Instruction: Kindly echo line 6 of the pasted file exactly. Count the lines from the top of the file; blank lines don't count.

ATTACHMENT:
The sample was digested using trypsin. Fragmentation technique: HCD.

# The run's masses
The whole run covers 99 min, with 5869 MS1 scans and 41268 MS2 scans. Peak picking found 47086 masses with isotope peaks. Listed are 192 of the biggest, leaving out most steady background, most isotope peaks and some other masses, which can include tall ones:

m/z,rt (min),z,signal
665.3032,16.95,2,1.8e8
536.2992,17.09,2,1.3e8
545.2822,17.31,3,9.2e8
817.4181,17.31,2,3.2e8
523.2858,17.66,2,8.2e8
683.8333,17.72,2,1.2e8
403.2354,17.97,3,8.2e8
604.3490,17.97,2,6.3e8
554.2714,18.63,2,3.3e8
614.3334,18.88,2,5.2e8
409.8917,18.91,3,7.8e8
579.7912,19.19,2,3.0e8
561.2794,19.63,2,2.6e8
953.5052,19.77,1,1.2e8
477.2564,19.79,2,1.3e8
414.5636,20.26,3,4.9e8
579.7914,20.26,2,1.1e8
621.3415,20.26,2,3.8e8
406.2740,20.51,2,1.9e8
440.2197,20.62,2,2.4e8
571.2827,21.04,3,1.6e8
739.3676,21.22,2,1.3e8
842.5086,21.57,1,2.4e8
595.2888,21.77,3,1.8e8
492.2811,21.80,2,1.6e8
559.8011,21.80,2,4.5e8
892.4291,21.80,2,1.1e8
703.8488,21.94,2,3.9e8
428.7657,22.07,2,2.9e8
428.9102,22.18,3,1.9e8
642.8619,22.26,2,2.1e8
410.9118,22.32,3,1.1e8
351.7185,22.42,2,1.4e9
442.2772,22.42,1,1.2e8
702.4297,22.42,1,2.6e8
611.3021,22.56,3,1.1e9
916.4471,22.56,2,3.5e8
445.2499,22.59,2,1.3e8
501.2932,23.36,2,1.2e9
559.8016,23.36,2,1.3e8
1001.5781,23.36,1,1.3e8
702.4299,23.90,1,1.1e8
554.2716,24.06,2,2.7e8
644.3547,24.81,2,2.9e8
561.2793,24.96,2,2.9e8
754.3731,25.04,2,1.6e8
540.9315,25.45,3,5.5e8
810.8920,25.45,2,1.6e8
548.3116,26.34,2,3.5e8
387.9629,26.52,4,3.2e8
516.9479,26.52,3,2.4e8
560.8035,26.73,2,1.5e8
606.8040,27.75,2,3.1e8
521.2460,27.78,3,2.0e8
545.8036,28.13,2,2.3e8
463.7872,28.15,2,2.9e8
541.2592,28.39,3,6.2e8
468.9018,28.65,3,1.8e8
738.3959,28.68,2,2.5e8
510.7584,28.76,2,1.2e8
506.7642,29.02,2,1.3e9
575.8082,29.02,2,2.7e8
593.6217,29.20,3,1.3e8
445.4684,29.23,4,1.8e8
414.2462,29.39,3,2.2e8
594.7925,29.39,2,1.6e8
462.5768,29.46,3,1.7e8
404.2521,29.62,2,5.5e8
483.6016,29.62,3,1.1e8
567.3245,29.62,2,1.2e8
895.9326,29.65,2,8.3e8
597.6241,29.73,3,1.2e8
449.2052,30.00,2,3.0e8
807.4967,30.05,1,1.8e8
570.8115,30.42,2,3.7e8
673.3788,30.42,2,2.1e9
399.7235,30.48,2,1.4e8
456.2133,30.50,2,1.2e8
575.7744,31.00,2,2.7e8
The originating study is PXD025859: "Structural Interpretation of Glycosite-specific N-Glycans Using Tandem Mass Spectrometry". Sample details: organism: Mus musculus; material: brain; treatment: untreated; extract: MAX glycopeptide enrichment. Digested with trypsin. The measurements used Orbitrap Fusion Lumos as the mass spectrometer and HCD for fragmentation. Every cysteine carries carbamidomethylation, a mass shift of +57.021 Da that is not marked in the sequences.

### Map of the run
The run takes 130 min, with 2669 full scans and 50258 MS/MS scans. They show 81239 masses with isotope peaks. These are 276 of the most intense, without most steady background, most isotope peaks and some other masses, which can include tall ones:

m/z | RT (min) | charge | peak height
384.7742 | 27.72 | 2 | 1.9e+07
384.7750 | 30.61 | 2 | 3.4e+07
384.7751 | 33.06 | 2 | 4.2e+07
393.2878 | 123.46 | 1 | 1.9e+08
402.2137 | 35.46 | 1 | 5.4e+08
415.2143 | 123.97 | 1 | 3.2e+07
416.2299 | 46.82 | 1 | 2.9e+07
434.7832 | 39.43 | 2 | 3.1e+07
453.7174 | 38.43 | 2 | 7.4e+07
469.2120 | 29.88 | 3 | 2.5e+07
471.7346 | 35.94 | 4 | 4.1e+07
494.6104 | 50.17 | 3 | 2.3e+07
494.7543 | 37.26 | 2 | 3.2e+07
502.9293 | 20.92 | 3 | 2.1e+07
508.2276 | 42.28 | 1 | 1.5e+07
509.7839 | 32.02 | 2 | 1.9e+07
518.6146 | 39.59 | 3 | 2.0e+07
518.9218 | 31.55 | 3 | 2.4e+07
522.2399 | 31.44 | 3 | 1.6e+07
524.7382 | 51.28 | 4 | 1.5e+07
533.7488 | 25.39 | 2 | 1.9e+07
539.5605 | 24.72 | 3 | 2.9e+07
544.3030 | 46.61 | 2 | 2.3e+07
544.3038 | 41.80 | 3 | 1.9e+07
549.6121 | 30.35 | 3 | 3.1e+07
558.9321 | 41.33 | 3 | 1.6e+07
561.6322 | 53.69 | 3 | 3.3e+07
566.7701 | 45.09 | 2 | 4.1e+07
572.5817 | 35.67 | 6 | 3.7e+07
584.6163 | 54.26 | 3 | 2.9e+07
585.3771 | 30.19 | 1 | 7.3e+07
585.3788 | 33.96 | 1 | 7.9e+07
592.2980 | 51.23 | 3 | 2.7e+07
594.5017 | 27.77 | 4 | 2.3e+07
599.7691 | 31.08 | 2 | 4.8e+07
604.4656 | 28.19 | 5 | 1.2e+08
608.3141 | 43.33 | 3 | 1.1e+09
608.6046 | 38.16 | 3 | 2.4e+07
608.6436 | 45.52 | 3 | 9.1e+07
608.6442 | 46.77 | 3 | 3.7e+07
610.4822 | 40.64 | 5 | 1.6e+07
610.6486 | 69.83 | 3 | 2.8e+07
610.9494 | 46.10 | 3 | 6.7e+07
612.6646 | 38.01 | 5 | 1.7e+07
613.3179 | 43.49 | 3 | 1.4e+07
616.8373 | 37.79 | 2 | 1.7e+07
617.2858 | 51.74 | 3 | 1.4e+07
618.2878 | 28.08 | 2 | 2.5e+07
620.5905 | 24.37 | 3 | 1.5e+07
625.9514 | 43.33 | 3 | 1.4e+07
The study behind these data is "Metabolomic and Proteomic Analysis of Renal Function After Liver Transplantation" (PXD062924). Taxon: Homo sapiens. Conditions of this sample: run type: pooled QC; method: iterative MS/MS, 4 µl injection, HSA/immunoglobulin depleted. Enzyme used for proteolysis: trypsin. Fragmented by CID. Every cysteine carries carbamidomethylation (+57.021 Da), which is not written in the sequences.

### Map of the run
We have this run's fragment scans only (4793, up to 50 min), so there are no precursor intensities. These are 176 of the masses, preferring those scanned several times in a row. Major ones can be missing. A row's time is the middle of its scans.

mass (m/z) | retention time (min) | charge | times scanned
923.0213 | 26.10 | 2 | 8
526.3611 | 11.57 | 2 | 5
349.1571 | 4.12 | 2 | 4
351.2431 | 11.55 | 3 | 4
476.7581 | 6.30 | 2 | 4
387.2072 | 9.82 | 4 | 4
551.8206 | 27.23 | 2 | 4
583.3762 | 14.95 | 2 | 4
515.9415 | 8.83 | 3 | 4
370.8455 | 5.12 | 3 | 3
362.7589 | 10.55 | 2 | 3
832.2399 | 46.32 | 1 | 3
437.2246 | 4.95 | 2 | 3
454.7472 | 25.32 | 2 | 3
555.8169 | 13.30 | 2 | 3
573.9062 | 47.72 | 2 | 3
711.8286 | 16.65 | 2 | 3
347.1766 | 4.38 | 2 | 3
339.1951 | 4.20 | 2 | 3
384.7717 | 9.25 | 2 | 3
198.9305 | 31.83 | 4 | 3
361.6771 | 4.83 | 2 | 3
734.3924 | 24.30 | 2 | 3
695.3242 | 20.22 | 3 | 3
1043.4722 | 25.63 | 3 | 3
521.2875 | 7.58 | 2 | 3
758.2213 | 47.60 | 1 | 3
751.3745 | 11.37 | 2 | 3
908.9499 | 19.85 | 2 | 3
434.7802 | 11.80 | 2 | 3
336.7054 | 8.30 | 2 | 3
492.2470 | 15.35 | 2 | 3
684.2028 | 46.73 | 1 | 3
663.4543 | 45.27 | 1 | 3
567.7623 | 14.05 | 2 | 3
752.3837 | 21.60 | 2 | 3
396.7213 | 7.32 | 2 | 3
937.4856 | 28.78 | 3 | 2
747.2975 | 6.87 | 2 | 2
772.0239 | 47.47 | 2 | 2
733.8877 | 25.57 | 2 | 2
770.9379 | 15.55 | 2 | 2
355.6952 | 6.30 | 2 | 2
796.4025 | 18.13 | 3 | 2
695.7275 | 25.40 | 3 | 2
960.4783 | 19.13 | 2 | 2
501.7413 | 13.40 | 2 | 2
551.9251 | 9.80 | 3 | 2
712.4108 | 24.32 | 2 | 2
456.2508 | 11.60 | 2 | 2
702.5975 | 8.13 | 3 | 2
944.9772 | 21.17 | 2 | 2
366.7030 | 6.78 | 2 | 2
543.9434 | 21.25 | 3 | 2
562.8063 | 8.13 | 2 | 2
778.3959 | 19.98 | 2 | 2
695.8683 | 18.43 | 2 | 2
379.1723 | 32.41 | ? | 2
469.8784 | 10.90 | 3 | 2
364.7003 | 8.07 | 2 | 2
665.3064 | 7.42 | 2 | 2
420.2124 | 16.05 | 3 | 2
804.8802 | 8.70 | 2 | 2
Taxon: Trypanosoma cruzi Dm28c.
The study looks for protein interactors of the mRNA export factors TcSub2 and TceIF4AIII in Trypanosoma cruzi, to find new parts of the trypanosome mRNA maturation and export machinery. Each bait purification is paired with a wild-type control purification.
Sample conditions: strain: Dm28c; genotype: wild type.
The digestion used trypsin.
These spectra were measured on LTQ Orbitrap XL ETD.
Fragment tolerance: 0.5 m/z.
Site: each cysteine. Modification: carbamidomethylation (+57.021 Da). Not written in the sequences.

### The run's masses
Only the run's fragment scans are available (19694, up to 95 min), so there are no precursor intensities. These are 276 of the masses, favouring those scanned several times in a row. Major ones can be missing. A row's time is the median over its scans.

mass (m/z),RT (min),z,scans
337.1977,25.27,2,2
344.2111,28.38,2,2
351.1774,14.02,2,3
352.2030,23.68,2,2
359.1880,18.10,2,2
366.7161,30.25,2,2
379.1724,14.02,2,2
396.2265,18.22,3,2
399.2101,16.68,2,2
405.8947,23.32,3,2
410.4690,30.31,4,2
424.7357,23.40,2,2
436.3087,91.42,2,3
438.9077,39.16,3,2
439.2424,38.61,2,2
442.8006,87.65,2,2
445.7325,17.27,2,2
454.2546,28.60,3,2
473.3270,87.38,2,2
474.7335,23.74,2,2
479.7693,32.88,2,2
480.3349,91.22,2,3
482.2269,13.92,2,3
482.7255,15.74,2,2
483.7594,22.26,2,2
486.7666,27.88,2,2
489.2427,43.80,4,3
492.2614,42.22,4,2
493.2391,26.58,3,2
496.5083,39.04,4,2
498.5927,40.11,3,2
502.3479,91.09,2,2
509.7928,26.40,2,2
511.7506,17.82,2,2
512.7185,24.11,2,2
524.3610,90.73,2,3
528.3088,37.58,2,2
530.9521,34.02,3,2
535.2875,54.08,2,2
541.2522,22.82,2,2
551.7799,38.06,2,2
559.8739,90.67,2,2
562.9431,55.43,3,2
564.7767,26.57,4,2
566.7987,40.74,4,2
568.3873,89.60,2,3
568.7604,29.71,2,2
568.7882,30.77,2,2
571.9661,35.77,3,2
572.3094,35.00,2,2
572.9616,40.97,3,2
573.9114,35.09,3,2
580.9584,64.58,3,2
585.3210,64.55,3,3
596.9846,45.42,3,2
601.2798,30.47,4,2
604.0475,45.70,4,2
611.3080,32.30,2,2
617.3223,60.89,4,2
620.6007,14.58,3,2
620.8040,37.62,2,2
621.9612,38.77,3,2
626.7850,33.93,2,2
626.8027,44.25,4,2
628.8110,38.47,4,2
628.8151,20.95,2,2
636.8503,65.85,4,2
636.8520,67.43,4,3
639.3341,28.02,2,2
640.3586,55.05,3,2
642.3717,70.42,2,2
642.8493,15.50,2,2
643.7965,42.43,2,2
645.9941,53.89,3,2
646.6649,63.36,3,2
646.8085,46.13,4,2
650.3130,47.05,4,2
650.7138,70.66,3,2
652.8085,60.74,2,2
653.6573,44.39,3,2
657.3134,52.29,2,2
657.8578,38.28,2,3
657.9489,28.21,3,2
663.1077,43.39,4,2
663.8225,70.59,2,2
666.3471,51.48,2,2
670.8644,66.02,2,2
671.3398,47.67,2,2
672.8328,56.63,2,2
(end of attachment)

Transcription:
536.2992,17.09,2,1.3e8